Still summer is a transition and a welcome one at that. We can seclude ourselves on the deck, at the beach or tucked cozily on our beds reading (me), watching tv, playing video games, with an occasional grunt which passes for conversation, (boys). This summer I have decided to just live without a plan or a goal.  Okay decided sounds like I had a choice my sons thought otherwise.

      With the usual complaints and occasional disdain from my sons, the consensus is that: “we don’t need you to plan every minute of our day we’re older now”. Fair enough, (If only that didn’t include the constant hurrying up to wait and “oh didn’t I tell you that I need $20. and my game is 45 minutes away and I told you I need a ride and we have to pick up….Why aren’t you dressed????”). What? Nobody told me! Which is inevitably followed by the bemoaning sounds of “Oh Mom!” There is the ever-present muttering, mumbling and criticism which haunts my days and sometimes nights. Any other men/boys and I might have broken up with them by now. I mean I’m supposed to get life advice from a 15 and a 12-year-old? Yeah right, (cue eye roll). See, I’m learning.

      Since they’re so smart, I’m taking their advice. Here’s to staying loose and letting the summer unfold, teenage style. Despite the challenges of living with boys who crash into walls, spill any liquid they touch, break every glass/plate/cup we own, and don’t get me started talking about bathroom hygiene and cleanliness.,(don’t fret, a trick of the trade for teenage boys, Axe body wash, minus the body wash part), it’s gonna be a great time.

      We are living it up, enjoying life, and spending time together, mostly. We’re gonna take it easy and go where the wind takes us. It’s only half time but I like the way the first half of the game has gone so far. Here’s hoping I kick butt in the second half. 

      

 

 

 

Wandering…

I took a long leisurely meandering drive with one of my best friends.

We had no destination in mind and we found ourselves in a small town with historic homes, barns and mysterious winding roads sumptuous and beckoning.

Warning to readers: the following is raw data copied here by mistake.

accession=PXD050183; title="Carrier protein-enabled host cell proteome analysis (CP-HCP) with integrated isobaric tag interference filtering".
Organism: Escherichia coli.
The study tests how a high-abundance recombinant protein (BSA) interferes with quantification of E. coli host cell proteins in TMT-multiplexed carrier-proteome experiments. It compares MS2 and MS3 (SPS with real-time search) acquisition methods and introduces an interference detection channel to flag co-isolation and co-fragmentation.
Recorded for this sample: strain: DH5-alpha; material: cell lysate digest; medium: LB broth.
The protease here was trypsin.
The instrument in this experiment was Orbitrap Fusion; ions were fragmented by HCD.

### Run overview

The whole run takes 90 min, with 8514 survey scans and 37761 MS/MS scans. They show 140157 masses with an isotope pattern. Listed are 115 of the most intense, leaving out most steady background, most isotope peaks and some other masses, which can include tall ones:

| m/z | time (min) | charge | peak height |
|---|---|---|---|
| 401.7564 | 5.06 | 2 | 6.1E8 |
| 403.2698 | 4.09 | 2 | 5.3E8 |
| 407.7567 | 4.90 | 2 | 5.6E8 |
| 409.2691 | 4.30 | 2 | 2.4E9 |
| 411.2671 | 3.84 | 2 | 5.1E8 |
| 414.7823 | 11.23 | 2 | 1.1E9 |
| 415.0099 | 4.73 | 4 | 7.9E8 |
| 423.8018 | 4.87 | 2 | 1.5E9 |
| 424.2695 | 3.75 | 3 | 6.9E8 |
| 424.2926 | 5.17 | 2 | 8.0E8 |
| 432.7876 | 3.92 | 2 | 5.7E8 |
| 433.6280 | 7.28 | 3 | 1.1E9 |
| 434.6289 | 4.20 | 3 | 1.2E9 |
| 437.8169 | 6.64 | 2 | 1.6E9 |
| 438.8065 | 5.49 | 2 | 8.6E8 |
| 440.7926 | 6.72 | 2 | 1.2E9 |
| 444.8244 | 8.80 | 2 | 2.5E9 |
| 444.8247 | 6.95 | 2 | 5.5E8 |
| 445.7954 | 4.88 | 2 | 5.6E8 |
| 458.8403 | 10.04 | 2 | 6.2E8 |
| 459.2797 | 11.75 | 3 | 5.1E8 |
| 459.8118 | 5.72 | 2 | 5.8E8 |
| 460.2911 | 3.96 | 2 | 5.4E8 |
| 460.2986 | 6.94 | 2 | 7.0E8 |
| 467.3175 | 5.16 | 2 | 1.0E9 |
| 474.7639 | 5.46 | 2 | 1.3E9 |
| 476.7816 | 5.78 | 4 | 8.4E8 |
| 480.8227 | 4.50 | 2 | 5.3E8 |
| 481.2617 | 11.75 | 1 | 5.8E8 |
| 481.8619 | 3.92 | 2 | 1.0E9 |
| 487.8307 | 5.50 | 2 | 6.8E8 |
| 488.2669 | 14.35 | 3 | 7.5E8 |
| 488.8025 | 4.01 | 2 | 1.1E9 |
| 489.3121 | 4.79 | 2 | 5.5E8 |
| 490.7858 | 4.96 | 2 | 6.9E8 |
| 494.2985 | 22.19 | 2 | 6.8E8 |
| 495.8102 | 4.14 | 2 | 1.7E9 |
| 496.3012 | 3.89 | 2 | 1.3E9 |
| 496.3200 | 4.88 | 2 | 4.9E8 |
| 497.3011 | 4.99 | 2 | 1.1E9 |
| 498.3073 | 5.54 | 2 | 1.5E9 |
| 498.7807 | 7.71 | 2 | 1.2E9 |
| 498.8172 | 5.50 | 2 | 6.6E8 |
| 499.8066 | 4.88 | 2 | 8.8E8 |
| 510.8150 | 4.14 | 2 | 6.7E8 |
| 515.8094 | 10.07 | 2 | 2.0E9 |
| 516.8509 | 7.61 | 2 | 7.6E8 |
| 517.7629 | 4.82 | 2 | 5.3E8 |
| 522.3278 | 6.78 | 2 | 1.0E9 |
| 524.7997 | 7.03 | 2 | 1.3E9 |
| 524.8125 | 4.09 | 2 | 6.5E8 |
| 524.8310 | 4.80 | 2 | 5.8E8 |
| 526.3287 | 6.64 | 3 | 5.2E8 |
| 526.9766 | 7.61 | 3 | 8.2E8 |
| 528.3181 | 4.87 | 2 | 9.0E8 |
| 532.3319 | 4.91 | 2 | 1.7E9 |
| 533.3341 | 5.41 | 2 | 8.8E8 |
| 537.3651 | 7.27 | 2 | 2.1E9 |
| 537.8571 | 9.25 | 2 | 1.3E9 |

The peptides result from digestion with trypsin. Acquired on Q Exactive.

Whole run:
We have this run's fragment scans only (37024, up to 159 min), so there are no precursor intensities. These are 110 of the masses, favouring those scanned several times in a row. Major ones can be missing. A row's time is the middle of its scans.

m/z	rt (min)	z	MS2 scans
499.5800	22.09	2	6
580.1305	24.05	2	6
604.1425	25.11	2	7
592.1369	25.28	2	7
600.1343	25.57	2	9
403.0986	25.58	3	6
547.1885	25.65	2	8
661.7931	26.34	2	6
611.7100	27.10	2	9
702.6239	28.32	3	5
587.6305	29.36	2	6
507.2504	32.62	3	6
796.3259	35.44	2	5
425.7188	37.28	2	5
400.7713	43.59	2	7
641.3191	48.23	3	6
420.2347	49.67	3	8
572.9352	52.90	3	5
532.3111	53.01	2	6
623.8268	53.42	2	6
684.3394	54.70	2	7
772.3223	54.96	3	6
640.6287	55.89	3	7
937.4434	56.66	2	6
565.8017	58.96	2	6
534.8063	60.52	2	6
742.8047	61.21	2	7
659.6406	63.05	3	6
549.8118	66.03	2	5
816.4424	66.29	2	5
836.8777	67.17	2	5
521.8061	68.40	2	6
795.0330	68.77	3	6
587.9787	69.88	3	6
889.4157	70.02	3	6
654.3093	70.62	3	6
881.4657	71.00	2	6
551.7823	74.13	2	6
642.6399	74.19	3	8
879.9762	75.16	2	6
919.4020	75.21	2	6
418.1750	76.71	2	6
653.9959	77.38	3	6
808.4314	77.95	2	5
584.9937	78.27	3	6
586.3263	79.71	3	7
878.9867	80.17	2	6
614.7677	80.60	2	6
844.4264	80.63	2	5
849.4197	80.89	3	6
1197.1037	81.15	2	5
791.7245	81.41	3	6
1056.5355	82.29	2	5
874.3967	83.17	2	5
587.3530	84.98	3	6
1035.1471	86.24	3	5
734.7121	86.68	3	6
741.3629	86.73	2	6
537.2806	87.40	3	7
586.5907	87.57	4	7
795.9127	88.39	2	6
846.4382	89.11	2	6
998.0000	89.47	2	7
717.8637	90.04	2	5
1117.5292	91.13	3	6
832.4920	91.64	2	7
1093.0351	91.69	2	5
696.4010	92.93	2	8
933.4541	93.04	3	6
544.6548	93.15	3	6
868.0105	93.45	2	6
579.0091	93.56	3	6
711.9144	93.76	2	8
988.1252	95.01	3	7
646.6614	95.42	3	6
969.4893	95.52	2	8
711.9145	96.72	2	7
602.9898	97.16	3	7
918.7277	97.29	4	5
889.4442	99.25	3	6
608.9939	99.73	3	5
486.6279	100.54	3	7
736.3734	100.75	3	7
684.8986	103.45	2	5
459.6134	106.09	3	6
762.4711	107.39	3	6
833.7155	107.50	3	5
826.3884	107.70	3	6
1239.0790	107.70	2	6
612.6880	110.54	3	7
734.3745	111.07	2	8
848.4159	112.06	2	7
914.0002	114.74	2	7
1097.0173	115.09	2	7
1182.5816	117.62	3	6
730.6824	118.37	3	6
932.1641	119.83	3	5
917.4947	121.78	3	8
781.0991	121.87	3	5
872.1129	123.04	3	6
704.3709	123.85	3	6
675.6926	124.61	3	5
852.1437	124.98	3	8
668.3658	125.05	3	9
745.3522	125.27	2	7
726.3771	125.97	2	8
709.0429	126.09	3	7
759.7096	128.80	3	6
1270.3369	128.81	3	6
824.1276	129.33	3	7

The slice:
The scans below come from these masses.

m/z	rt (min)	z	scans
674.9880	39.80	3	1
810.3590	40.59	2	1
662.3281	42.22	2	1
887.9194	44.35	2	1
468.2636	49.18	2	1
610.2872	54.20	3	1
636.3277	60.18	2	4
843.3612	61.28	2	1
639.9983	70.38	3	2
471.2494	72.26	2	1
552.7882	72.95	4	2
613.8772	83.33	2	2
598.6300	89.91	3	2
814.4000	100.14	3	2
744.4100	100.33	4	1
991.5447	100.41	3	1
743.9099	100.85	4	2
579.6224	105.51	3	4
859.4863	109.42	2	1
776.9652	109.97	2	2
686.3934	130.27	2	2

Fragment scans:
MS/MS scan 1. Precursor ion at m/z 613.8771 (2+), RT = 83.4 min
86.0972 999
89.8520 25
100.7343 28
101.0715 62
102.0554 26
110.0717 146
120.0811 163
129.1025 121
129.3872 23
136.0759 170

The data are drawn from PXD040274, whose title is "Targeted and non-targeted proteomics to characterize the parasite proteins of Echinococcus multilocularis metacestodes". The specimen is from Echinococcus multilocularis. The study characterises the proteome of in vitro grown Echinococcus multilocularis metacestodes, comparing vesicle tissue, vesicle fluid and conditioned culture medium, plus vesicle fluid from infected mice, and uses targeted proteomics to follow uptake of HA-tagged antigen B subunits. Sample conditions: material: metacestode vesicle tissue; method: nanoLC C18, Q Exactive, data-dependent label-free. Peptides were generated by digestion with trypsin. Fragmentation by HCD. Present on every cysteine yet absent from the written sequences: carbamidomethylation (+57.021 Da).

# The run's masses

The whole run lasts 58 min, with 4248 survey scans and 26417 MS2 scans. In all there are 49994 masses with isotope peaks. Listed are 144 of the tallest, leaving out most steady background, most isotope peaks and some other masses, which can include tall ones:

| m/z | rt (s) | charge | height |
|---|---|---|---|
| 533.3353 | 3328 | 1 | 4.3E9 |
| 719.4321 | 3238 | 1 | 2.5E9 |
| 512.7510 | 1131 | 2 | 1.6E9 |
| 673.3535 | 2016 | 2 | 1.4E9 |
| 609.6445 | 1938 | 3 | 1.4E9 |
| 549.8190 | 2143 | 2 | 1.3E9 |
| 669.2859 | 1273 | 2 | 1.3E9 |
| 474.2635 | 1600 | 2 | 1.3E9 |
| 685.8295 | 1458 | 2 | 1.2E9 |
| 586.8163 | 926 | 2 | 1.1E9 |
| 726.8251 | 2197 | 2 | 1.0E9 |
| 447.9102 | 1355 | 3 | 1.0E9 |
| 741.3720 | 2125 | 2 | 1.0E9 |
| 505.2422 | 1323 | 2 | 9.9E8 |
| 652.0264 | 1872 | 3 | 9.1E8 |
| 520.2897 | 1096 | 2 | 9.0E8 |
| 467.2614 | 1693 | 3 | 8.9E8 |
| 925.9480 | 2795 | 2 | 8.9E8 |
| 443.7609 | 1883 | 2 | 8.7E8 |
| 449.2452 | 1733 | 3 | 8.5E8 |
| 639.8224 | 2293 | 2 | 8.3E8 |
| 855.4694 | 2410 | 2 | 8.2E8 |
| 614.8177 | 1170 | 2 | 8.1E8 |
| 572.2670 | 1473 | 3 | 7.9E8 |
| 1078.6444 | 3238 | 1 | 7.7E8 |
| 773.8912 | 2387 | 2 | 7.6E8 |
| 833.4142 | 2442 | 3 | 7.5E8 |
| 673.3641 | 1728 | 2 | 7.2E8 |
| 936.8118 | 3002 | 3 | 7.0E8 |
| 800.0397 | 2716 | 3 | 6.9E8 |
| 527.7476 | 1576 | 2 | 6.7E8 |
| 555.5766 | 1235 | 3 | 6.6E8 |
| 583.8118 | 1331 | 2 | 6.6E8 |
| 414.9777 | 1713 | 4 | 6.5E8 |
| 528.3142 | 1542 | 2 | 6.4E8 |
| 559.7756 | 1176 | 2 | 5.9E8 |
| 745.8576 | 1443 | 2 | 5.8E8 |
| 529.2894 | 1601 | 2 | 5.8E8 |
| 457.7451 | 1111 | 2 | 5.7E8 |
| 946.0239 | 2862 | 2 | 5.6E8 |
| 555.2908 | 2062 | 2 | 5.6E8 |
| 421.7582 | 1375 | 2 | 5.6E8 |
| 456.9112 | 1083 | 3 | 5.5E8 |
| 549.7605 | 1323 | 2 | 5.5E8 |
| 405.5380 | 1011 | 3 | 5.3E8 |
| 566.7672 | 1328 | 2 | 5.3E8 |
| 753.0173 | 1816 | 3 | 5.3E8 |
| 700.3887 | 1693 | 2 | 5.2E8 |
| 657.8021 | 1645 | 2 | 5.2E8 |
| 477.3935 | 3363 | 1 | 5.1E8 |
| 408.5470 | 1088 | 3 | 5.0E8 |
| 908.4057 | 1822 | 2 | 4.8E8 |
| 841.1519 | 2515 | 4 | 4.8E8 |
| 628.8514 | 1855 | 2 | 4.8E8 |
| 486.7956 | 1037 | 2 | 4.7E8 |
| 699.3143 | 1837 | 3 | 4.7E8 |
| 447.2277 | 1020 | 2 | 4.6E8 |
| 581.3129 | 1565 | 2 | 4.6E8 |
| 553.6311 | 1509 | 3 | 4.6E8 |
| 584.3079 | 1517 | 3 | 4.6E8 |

We couldn’t resist….

Long and winding road..

image image

image

image

 

 

 

Silence in Summer…

What a glorious summer we’ve been having. It’s seasonal arrival was right on time and our family has reveled in its warmth and verdant views. It is truly a blessing after the winter of Snow and huddled nights under the blankets for warmth and comfort.

Spending most of my summer waking hours with my beloved sons, is a tapestry of color, laughter, and love that I will carry with me all the rest of my days. I take a piece of each of them with me, in every breath I take.

Still, there are days, I long for a lazy summer in the hammock, reading, drinking iced tea and the only sound for miles is the birds, squirrels, and the whispering of the wind through the shades of the over abundant and ever-present, green leaves. Silence is never truly silent, is it? There is always some sound or another present in the stillness. I long for it anyway.

I loved living on my own, in my own company. I loved knowing that when I got home the expectations and demands of other people, were locked safely outside my door. Their presence only required, if I requested.

Family life is nothing like that. You are totally ensconced in each other’s daily rituals, foibles, side jokes, habits, and plans. There is nowhere to hide even if you wished silently and perhaps fervently to. And believe me when I say, there are days that I wish to hide away from the inane and mundane, to run away and lounge about in a supine position, and veg., all day and night with a great book and drift mindlessly away.

So it’s ironic that when I finally get those rare moments of solitude and silence that I so longed/begged for; I miss the bedlam and mayhem that encircles my son’s lives like an orbit of chaos, where ever they go. I miss looking over and seeing their eyes alight with joy as they jump off the dock into the water, or ride their bikes, camp, pitch a good game, score a soccer goal, toast marshmallows, or pitch a tent in the yard. 

I miss their mischievous giggles when they are up to no good. Usually that means they are getting along even if they are teaming up to spray me with the hose or trick their dad into taking them to the lake for an evening swim.